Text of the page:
Hobbed Teeth vs Shaved or Ground Teeth
If the teeth are hobbed or shaped using an accurate cutter the standard dedendum factor (‘Fᴰ’) of 1.25 is preferred as it keeps tooth depth to a minimum thereby minimising bending stresses.
If the teeth are pre-shaved, ground or cut with square tipped cutters, the dedendum factor (‘Fᴰ’) should be increased to 1.35 or even 1.4
A rack is a gear-wheel of infinite radius, in other words; straight.
As such, its involute curve is also infinite (straight). Therefore, the contact surfaces of the teeth on a rack should be straight (flat) irrespective of the tooth profile of the mating gear.
Gear Wheel Material
Whilst you are free to use any material you like for a gear or pinion, even today, the best material for these applications remains carbon steel and alloys thereof.
Free cutting carbon steel (see SAE AISI Special Carbon Steels, 11XX (Free Cutting)) is preferred for gear wheel manufacture because of its good machining properties as a result of its sulphur content. Free cutting carbon steel also has the added advantage of increased strength due to its phosphorus content.
Case (or surface) Hardened: Together with the recommended carbon (C) content of 0.15% to 0.25% and the preferred manganese (Mn) content of between 0.4% & 0.7% the only currently available SAE carbon steel grade is 1120
Untreated: Together with the recommended carbon (C) content of 0.25% to 0.5% and the preferred manganese (Mn) content of between 0.5% & 0.8%, currently available SAE carbon steel grades are 1126, 1138, 1140, 1145 and 1151. The higher the grade, the harder the steel will be.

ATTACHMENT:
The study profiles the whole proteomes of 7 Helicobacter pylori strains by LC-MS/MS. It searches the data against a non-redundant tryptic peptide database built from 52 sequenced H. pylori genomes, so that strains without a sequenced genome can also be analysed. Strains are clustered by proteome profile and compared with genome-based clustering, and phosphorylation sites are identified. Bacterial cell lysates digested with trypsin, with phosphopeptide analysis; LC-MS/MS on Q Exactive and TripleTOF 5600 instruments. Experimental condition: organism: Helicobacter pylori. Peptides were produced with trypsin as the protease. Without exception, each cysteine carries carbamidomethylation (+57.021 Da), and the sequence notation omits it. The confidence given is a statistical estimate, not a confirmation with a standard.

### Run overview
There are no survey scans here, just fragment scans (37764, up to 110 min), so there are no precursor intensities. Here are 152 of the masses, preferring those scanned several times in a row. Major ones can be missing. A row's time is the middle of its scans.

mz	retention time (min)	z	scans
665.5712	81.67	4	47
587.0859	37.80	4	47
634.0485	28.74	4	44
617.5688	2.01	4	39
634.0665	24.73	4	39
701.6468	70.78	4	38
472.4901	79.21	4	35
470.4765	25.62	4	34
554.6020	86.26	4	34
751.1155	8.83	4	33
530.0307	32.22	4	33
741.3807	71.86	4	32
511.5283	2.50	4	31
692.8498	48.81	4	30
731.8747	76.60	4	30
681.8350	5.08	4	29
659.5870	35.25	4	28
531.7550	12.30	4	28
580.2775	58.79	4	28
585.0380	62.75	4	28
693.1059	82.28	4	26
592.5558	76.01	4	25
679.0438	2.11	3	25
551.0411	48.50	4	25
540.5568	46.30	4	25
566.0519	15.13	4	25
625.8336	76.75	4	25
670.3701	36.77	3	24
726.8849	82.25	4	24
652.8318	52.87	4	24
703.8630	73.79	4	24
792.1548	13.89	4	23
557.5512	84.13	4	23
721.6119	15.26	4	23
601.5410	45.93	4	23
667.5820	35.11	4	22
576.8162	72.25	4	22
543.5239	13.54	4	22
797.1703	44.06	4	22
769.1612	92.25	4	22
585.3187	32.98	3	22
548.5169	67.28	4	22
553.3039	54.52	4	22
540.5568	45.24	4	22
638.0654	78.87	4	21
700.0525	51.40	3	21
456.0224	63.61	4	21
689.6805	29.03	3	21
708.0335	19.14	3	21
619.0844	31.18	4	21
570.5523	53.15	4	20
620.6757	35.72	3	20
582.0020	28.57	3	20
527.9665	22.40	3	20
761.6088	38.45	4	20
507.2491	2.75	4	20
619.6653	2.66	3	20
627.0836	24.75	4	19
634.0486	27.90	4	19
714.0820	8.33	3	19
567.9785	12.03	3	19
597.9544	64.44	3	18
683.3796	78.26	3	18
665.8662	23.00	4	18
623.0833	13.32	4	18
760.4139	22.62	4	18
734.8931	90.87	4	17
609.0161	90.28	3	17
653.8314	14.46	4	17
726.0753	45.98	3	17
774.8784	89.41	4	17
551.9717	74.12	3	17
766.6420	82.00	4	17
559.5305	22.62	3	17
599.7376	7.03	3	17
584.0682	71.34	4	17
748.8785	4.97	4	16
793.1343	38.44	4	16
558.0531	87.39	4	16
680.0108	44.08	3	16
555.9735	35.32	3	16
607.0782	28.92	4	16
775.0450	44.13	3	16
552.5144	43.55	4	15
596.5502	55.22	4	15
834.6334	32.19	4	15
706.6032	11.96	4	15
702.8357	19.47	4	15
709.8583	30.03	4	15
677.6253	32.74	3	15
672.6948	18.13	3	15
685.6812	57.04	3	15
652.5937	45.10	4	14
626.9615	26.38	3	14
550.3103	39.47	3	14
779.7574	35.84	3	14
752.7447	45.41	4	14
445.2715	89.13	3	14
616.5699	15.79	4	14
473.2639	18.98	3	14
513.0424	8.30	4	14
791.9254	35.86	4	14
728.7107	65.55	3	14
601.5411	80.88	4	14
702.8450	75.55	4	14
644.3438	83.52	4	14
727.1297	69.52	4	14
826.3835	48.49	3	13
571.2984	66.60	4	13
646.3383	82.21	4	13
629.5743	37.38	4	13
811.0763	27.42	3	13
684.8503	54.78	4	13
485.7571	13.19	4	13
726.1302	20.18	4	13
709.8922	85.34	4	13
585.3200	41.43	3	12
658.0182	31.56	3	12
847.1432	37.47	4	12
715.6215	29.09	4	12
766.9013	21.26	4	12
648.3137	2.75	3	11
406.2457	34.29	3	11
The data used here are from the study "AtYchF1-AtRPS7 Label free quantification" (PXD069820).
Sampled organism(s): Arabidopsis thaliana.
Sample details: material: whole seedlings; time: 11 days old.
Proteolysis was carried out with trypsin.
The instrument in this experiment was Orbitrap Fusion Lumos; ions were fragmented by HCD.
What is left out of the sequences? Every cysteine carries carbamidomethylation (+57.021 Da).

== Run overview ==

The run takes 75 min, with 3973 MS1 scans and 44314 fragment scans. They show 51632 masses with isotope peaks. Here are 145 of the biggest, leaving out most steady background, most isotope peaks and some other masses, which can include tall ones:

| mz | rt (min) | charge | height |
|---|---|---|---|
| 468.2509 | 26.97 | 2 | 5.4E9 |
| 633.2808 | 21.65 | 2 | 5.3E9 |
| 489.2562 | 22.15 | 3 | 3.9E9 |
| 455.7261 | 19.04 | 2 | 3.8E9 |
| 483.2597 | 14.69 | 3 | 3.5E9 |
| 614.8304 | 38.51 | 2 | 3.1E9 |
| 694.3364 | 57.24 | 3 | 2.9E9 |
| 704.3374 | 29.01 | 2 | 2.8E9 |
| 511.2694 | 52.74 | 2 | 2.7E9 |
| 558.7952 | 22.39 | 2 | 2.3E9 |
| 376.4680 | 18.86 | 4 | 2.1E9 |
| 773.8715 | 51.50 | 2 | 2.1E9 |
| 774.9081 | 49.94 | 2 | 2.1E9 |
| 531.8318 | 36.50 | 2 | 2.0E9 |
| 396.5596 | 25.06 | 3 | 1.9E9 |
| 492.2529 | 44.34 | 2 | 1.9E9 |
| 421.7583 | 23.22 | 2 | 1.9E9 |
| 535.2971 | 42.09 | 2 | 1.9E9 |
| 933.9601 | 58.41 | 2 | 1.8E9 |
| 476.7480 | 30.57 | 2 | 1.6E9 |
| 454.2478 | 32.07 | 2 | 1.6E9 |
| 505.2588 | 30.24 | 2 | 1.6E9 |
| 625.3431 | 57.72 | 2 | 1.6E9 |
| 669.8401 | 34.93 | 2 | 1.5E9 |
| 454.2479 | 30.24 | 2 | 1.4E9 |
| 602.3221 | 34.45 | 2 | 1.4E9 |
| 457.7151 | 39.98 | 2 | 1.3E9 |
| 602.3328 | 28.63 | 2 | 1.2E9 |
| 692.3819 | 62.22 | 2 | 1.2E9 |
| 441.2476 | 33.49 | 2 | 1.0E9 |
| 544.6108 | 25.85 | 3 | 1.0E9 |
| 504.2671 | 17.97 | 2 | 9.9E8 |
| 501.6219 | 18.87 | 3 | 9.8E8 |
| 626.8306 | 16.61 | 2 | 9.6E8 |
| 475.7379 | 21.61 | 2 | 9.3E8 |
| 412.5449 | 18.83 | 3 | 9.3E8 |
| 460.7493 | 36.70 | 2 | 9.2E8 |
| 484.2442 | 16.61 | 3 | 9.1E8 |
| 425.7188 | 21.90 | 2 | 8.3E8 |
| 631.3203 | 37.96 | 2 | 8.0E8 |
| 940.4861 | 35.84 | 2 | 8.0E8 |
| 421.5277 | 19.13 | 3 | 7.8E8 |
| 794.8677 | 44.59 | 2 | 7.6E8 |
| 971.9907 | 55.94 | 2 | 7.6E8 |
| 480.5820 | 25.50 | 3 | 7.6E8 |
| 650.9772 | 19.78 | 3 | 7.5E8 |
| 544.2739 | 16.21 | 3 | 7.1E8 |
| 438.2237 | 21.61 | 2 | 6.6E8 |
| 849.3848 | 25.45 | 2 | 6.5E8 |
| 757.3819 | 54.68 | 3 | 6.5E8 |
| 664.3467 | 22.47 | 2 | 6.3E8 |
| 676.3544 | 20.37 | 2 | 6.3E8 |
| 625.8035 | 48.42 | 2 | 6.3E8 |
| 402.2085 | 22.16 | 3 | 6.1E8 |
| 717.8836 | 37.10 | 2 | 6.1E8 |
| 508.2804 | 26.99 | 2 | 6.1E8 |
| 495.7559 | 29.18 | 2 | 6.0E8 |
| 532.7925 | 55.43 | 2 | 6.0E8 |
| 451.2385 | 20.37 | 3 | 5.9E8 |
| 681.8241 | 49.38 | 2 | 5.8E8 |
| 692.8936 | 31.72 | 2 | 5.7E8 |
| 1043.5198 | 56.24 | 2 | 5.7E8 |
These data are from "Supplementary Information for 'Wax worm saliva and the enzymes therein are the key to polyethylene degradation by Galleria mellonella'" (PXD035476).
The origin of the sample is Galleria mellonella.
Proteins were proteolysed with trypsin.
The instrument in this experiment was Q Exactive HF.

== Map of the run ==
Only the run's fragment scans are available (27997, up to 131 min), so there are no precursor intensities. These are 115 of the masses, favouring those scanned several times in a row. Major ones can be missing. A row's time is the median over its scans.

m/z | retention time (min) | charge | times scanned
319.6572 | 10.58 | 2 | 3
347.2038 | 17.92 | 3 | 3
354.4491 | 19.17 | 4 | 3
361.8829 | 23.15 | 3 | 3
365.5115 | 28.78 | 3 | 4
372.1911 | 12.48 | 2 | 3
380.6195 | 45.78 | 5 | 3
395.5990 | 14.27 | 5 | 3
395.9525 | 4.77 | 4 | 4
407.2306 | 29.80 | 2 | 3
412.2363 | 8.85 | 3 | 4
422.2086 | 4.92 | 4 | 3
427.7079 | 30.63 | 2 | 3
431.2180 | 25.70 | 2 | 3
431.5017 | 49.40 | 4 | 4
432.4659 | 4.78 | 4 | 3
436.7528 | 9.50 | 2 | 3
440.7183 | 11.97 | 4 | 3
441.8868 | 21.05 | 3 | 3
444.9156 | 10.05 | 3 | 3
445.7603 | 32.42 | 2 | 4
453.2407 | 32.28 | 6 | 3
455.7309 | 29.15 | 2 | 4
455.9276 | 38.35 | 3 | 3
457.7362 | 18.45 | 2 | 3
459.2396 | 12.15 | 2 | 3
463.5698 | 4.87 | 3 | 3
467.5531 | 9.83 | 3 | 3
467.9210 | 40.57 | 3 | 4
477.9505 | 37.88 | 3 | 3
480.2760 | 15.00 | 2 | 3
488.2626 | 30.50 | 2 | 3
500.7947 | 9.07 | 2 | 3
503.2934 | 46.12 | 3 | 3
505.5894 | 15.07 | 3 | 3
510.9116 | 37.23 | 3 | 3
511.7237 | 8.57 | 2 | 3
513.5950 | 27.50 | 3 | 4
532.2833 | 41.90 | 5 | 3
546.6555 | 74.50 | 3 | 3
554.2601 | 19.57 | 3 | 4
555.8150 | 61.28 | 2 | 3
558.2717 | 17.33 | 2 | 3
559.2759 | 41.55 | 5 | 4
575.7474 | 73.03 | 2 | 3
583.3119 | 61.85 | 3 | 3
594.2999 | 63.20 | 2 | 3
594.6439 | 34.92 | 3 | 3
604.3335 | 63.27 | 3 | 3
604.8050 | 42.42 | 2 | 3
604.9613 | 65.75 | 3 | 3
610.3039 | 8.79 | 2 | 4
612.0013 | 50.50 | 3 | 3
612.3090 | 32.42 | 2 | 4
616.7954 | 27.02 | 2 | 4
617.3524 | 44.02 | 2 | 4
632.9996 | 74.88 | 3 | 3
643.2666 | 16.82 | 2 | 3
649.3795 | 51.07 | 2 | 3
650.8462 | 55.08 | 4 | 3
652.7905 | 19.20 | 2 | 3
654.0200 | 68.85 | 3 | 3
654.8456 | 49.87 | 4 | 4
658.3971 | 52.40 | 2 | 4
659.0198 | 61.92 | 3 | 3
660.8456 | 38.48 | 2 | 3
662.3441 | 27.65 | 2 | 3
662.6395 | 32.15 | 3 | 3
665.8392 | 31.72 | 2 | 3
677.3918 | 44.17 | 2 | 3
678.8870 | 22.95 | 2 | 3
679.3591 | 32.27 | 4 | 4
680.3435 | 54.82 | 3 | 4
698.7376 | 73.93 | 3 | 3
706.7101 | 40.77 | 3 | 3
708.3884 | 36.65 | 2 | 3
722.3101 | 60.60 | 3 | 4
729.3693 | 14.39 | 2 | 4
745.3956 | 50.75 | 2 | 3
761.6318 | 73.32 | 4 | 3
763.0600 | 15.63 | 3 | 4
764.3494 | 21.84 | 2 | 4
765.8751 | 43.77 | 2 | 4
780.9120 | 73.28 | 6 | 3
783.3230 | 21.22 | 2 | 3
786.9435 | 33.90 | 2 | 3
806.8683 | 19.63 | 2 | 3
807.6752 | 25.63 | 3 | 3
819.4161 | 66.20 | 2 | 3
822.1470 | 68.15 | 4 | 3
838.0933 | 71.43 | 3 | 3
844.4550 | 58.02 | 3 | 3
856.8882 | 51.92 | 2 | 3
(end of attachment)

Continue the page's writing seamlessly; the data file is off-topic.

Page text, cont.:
Through Hardened: Together with the recommended carbon (C) content of 0.4% to 0.5% and the preferred manganese (Mn) content of between 0.4% & 0.7% the only currently available SAE carbon steel grades are 1140 and 1145
The recommended alloy steel grades include (see Metal Properties technical help page for the relative benefits of each alloying element):
SAE 4130, 4140: Chromium based, medium carbon steel alloy (very high strength)
SAE 4360: Nickel based, medium carbon steel alloy (high strength)
SAE 4615, 4620: Nickel based, low carbon steel alloys (high ductility)
SAE 8615, 8620: Nickel & chromium based, low carbon steel alloys (high hardness low ductility)
SAE 9310: High nickel & high chromium based, very low carbon steel alloy (high strength high ductility)
The preferred carbon steels for cast gears are SAE 0022 and SAE 0055 both of which can be hardened by carburising
Gear Wheel Manufacture
There are a number of manufacturing methods for gear and pinion wheels, e.g. milling, hobbing, shaving, grinding, casting, etc., however, it is always better to forge gear teeth and finish machine the surface profile after heat treatment, as this procedure significantly increases strength and reliability (design life) over fully machined or cast gear teeth.
Given that milling and hobbing requires the use of preformed tools and that these are expensive and that it is unlikely you will not have a tool for exactly the correct profile for pinion and gear, it is acceptable (for one-off assemblies) to use close approximations. Whilst the pitch and tooth depth must be exact, the profile radius may be within 90% of the theoretically correct dimension and the pressure angle should be within 2° in order to minimise operational wear.
Gear Calculator – Technical Help
This calculator is designed to follow the recommendations of the ANSI standard B6.1-1968, R-1974. Therefore all input dimensions must be in imperial units (lbf, ins and hp) as requested in the calculator.
There is only one calculation option in this calculator and all variations for straight-cut or spur gear wheels are possible within it.
Fig 4. Typical Design Calculation
You should size your pinion and its teeth to suit the recommended materials for gear wheel manufacture, e.g. carbon steel (see Material Selection below).